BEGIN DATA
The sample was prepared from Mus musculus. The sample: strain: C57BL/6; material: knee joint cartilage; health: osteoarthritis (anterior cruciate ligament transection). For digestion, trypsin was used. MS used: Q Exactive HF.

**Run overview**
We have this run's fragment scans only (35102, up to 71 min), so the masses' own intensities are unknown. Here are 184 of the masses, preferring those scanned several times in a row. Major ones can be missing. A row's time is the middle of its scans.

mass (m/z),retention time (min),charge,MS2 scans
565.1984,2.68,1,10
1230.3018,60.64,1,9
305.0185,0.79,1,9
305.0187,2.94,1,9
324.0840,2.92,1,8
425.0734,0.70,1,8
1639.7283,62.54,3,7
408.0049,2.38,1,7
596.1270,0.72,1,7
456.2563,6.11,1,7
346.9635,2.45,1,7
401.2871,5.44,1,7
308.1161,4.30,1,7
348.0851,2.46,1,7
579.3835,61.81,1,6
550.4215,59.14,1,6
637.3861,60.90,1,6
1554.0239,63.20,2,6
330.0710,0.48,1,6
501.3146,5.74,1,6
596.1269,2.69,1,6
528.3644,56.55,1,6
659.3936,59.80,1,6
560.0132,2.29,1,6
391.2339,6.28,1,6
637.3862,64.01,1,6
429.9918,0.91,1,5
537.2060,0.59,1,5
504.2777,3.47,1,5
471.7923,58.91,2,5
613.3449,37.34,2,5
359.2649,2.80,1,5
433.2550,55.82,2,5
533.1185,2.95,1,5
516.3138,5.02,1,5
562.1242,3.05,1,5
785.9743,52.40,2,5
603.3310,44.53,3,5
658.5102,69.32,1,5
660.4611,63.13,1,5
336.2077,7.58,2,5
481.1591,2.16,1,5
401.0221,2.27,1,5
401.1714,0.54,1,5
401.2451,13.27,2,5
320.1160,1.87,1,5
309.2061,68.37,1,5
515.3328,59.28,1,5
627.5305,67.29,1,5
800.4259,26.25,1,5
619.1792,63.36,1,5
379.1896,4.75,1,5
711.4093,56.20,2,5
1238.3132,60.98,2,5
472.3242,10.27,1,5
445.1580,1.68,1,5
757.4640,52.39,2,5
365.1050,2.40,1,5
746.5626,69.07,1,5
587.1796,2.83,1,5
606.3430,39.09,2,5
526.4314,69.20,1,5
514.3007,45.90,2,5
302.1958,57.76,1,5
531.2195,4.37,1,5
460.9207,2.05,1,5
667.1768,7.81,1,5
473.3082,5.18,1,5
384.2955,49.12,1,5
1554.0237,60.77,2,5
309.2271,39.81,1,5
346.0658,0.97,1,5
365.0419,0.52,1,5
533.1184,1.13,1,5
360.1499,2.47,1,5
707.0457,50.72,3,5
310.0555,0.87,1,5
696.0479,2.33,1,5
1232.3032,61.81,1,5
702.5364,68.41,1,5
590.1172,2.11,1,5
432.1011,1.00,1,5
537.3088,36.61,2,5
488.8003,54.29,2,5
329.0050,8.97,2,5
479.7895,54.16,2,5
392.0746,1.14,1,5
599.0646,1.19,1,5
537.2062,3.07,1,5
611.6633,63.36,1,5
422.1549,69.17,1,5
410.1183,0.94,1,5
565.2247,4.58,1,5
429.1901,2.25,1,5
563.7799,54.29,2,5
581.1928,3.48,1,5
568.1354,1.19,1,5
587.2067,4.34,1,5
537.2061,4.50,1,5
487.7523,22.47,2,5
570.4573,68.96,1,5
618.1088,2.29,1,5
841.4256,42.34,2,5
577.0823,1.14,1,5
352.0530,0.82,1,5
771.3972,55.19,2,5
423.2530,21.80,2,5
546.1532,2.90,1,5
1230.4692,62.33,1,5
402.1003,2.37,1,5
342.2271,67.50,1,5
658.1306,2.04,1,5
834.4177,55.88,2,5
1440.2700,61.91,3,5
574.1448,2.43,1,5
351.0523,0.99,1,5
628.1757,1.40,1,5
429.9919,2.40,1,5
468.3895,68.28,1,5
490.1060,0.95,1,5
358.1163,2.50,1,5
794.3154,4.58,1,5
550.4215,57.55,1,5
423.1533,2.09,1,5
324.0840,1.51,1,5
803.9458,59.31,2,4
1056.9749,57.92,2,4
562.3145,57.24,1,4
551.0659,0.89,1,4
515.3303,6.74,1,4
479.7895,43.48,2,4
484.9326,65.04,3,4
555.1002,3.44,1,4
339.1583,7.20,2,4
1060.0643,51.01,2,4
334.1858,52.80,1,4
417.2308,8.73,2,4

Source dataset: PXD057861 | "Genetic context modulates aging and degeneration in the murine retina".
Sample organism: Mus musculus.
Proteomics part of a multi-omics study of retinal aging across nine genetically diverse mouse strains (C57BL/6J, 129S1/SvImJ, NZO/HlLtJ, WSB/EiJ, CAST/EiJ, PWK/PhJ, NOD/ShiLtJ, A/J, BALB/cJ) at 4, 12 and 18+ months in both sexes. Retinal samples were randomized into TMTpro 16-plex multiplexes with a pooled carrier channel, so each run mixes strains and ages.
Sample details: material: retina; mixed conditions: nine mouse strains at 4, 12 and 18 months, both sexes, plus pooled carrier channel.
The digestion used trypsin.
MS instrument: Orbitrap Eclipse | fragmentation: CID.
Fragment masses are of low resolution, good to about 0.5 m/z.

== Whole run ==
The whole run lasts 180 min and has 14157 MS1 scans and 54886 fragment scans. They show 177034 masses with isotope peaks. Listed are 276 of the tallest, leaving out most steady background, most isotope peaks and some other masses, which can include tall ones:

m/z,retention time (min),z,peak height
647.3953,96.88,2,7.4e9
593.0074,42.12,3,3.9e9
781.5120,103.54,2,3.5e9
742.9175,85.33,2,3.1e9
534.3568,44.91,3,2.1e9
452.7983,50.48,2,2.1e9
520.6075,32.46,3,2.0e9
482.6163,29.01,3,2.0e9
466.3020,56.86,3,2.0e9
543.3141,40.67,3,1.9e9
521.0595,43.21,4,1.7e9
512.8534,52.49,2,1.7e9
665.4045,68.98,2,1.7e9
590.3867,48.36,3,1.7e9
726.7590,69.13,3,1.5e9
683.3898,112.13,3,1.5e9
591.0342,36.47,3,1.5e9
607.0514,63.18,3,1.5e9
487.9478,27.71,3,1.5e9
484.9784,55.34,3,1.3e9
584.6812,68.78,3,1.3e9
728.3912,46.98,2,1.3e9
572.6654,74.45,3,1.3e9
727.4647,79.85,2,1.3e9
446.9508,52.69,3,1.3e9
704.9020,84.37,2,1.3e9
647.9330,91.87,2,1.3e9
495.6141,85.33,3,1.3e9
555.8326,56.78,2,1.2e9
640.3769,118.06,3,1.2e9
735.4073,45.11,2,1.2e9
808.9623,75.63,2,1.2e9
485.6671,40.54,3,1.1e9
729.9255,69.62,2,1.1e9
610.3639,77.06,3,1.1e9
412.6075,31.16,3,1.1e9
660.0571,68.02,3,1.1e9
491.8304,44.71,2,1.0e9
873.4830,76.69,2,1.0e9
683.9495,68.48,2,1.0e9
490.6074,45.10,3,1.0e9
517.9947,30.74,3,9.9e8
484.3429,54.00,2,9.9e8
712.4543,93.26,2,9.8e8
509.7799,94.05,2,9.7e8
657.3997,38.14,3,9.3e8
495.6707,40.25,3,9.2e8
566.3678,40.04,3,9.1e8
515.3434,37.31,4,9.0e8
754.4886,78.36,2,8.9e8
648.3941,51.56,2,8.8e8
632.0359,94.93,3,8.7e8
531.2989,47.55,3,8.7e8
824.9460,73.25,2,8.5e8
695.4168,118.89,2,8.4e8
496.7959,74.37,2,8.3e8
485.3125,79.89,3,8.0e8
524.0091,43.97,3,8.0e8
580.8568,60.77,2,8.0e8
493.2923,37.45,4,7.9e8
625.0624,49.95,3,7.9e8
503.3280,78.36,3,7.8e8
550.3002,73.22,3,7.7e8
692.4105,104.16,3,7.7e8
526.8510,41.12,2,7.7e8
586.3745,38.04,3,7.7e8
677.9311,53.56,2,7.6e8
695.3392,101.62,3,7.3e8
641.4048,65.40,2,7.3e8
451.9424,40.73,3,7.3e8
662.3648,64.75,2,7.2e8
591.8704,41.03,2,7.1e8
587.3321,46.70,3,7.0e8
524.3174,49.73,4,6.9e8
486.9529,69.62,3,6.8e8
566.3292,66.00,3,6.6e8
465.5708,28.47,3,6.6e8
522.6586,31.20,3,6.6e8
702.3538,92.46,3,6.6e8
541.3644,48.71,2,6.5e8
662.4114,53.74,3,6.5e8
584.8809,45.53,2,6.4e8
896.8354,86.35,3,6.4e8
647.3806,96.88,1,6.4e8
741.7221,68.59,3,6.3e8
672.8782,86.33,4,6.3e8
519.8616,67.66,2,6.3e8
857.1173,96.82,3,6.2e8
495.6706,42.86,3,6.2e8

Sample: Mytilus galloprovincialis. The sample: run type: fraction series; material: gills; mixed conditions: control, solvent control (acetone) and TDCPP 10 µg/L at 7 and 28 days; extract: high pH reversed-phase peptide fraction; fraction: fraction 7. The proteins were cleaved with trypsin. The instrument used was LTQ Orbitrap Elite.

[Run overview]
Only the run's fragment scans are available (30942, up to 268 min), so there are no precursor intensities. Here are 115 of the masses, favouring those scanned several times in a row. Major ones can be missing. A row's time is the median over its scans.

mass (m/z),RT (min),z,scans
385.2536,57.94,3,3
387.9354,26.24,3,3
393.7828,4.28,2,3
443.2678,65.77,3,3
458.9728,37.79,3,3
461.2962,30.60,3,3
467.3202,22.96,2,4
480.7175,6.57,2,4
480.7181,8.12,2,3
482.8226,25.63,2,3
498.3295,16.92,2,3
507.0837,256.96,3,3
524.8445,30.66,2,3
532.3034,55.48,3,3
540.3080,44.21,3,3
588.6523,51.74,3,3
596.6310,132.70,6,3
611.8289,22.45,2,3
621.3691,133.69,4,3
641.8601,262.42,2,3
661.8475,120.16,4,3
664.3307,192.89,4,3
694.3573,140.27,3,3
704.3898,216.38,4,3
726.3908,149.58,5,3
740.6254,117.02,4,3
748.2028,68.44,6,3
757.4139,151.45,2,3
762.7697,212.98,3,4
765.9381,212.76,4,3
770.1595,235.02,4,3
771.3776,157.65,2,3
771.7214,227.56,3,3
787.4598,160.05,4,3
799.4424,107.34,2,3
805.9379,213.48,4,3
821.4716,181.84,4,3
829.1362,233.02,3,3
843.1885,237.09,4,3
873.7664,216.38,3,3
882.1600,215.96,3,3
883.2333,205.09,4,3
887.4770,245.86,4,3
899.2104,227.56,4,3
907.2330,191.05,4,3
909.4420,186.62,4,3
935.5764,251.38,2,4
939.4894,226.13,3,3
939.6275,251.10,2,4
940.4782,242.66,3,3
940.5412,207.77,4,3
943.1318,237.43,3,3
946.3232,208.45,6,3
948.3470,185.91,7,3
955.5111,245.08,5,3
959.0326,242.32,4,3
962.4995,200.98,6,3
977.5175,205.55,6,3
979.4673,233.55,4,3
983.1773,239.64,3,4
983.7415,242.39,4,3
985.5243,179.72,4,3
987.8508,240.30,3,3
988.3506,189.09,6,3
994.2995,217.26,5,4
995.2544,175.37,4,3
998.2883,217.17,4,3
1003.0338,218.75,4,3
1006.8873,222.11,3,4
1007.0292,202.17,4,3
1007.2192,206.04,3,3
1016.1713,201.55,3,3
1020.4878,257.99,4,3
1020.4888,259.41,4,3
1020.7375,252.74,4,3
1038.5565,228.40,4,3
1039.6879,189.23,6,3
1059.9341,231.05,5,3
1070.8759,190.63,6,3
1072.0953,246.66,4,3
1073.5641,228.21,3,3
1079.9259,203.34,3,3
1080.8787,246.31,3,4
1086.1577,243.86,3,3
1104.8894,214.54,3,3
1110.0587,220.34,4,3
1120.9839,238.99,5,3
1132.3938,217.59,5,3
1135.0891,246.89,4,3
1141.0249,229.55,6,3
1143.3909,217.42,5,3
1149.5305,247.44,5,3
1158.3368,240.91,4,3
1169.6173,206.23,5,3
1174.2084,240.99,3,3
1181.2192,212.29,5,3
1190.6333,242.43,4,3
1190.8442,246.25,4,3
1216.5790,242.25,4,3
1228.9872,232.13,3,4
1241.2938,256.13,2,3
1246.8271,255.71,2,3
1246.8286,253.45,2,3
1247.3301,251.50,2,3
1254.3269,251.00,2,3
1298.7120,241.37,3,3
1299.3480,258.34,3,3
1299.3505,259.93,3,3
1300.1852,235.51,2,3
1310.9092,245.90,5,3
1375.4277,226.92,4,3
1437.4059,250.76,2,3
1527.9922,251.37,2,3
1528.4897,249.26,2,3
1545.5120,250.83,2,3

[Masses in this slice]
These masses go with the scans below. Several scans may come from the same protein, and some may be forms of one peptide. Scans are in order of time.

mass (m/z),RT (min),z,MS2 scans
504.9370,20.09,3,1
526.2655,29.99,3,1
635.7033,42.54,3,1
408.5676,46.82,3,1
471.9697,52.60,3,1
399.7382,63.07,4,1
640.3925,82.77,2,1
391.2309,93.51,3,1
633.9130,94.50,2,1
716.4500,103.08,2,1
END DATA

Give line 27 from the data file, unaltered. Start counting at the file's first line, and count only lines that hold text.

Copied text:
659.3936,59.80,1,6